Tahoe’s Indian motel owners raise funds for terror victims | TahoeDailyTribune.com

Tahoe’s Indian motel owners raise funds for terror victims

Hema Easley

Tahoe’s small Indian community donated $3,001 to the South Lake Tahoe Fire Department Wednesday in a show of solidarity with their adopted country, reeling under a devastating terrorist attack that killed thousands of people last week.

Twenty-six families from India’s Gujarati community – mostly motel owners – made the contributions, said Kishore Rambhai, owner of the Tahoe Hacienda motel.

“We feel the pain, like any other citizen of the country,” Rambhai said. “We want to share not just the happy occasions, but also the pain of the country.”

Indians own 40 motels and several gas stations in Tahoe. Many of them are American citizens and have lived in Tahoe for more than two decades.

Late Monday afternoon, about 10 representatives of the Indian community drove to the Fire Department office and handed over the $3,001. In making monetary gifts and donations, Indians usually add an extra buck for good luck.

Last Tuesday’s attack, in which three hijacked planes slammed into the World Trade Center in New York and the Pentagon in Washington, D.C., sent shock waves through the Gujarati community, which has seen similar terror assaults on its native India where a decade-old Islamic insurgency has claimed between 30,000 to 60,000 lives.

However, the severity and the audacity of the attacks have been unprecedented and incomparable, members of the Indian community said.

The events of last week and reports of apparent backlash attacks against people of Middle Eastern and South Asian descent have unsettled some Indians. A Sikh gas station owner was killed in Mesa, Ariz., and gunmen fired shots at a Lebanese-American in the same area. Shots were also fired at a home of a family of Afghan decent.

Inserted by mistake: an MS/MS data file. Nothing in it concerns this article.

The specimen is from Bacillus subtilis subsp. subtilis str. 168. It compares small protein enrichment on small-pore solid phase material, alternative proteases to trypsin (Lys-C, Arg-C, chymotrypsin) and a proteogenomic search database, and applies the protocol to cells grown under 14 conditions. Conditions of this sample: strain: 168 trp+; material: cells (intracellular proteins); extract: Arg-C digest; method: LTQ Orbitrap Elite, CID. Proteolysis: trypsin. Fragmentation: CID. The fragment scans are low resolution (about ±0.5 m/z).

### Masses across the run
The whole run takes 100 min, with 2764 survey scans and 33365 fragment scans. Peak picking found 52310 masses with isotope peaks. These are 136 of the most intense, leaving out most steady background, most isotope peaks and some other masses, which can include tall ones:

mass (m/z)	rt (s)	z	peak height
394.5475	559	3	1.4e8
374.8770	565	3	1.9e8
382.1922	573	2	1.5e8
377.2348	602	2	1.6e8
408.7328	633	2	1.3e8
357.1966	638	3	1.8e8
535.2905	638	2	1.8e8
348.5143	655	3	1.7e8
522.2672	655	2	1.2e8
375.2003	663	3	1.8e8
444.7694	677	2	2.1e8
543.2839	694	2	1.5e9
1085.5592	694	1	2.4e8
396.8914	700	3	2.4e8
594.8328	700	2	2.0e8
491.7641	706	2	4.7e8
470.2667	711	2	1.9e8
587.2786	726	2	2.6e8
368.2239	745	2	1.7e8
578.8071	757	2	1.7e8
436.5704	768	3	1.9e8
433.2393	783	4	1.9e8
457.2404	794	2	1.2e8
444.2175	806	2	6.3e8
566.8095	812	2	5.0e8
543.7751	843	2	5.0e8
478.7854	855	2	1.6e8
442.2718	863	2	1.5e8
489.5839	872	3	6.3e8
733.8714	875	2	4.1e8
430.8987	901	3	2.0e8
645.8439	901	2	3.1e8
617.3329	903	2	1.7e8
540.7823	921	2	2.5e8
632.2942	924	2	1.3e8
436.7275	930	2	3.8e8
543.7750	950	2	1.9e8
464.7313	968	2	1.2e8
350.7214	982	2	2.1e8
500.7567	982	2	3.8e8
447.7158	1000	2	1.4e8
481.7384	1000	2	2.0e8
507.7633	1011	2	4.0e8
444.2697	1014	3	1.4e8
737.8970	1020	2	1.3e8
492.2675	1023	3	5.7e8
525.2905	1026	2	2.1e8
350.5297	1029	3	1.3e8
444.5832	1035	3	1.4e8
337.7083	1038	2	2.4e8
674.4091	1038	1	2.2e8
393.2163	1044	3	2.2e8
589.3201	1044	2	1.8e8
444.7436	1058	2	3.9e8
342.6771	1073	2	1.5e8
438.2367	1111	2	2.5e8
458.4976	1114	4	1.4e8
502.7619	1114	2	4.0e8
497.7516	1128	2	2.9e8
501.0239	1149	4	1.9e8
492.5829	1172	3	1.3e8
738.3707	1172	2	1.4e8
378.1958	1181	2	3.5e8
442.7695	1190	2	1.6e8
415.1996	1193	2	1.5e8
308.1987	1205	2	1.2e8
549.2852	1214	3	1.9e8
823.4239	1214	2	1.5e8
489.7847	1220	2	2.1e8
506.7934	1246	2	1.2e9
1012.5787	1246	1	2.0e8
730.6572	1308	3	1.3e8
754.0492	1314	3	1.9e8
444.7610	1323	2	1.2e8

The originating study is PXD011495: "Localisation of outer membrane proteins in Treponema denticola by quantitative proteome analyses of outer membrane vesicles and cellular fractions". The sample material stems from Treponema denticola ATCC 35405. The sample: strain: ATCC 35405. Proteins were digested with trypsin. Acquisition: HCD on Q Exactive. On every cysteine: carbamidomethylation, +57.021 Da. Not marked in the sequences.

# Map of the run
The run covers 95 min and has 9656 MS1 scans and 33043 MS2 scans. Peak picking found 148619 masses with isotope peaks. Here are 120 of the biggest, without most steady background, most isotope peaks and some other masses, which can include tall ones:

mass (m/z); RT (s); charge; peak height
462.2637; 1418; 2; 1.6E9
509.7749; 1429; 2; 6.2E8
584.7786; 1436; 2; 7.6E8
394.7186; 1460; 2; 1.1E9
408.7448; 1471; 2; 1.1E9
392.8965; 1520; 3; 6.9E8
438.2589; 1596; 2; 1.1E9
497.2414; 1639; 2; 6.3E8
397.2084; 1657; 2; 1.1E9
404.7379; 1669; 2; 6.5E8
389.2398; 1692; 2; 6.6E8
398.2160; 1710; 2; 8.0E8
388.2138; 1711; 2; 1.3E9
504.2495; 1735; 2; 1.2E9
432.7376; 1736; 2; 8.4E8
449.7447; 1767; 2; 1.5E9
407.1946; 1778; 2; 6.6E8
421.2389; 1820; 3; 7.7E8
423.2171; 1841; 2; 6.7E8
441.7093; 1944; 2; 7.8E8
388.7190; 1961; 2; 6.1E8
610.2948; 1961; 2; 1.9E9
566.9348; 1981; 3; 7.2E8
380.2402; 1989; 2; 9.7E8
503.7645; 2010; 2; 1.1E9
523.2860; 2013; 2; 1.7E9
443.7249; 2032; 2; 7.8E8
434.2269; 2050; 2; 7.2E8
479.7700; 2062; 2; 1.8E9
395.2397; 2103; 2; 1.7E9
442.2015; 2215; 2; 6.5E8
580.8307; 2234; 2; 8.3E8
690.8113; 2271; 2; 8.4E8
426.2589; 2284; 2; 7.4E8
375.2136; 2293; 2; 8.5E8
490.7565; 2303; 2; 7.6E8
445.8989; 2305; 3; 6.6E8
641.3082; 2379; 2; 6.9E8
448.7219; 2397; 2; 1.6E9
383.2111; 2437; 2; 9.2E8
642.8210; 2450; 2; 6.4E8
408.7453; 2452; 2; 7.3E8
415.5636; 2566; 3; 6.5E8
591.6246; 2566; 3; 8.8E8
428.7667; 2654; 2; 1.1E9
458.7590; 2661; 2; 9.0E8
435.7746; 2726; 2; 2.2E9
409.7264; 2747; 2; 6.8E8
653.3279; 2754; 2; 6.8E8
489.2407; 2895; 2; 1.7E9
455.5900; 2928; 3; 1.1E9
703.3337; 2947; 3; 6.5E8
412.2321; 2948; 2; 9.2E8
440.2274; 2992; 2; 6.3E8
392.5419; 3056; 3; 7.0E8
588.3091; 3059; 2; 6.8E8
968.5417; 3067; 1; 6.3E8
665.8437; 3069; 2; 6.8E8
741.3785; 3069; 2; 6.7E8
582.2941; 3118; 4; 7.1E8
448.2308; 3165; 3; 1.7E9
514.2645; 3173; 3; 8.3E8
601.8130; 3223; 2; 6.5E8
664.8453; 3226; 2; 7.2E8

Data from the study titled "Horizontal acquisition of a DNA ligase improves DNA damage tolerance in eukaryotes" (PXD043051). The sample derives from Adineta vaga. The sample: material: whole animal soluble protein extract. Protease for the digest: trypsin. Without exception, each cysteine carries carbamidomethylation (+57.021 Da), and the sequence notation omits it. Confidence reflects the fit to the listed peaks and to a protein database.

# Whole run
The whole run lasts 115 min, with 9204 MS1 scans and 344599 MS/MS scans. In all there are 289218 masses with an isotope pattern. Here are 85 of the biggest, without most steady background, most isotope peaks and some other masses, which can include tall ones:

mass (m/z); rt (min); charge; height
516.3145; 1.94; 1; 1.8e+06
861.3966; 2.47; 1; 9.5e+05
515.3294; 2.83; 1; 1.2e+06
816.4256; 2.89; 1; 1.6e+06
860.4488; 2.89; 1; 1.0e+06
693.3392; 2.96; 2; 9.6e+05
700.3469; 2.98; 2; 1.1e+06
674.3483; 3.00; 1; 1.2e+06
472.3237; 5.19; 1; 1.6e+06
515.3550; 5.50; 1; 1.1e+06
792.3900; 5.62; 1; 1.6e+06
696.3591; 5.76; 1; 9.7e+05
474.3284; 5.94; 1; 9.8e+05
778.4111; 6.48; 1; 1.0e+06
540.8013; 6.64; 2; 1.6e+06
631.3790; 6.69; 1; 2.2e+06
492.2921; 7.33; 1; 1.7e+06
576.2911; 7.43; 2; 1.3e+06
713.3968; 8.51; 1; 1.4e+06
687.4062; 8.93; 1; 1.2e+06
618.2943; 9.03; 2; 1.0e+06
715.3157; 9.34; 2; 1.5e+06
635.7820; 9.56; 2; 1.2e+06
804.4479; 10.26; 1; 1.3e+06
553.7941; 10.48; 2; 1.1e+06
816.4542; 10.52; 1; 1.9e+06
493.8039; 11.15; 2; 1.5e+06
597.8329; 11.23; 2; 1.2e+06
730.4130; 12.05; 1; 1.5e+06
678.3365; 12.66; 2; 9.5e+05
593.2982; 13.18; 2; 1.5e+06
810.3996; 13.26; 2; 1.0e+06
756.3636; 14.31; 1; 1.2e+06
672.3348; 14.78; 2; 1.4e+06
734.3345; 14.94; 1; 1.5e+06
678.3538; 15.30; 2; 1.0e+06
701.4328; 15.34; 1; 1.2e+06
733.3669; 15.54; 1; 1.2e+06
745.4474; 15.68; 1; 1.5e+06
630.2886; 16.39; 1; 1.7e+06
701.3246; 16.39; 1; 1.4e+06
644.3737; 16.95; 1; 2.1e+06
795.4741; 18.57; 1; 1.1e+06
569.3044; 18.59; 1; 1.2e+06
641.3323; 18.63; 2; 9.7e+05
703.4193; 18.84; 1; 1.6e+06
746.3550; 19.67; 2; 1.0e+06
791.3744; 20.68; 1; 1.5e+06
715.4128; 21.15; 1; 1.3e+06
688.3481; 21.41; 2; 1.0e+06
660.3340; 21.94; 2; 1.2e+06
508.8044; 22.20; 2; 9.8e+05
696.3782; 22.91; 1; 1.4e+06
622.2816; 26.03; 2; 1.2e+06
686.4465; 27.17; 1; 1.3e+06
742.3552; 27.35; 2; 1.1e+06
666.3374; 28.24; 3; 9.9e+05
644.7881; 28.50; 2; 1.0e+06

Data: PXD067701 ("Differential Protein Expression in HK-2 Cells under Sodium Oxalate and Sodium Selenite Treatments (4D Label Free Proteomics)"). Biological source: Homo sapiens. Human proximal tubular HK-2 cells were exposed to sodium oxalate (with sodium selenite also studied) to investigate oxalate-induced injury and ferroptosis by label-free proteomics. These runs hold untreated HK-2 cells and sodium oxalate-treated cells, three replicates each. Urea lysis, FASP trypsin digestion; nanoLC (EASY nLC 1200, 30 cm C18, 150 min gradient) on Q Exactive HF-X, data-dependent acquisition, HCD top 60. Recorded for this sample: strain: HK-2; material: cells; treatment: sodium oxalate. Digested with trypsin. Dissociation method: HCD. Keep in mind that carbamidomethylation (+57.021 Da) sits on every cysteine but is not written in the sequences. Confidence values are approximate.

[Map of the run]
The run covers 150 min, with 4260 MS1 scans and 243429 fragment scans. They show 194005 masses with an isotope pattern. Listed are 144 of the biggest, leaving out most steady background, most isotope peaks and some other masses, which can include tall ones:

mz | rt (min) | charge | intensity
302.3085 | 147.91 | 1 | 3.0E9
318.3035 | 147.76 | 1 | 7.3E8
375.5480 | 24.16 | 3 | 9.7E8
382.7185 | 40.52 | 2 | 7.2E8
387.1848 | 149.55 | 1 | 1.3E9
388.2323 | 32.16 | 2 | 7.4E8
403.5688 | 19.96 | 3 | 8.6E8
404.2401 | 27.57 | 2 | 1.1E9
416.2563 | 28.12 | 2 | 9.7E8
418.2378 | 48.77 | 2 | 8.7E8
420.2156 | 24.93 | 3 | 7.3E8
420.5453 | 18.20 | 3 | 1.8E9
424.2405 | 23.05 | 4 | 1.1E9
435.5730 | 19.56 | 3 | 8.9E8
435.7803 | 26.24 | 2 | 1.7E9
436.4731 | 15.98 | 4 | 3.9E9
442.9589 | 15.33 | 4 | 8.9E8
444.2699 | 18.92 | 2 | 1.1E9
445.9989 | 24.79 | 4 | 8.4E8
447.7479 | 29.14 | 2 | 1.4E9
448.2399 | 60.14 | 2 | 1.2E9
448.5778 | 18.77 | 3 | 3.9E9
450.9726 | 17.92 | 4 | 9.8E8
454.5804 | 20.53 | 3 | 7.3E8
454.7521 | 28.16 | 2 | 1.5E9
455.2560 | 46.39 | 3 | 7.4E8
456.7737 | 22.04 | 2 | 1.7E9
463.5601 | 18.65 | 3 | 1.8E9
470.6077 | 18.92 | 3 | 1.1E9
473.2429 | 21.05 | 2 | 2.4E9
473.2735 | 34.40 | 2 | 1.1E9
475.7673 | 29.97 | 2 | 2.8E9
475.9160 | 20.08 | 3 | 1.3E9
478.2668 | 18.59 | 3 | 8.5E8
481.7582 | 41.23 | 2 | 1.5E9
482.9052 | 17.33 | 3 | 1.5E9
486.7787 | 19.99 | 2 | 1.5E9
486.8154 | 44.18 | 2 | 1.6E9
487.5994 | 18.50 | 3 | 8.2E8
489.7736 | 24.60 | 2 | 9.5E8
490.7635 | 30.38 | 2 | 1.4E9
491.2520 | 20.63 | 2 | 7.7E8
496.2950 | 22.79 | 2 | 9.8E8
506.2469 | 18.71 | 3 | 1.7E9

But Tahoe’s well-knit community has been tolerant and restrained, said Thakur Patel, owner of Super 8 motel near Ski Run Boulevard.

“You get dirty looks here and there but nobody has insulted us,” said Pradip, Thakur’s son.

An Indian motel owner called in the police last week when a fire broke out on his property. He feared it was misplaced retaliation for last Tuesday’s attack, but police soon ruled out the possibility.

“Many people don’t realize that America’s enemies have been our enemies for a long time,” said Rambhai.

India accuses Islamic militants – backed by Pakistan and the Taliban in Afghanistan – of fomenting and funding a violent insurgency in its northern state of Kashmir, the only Muslim-majority state in India, which has a predominantly Hindu population.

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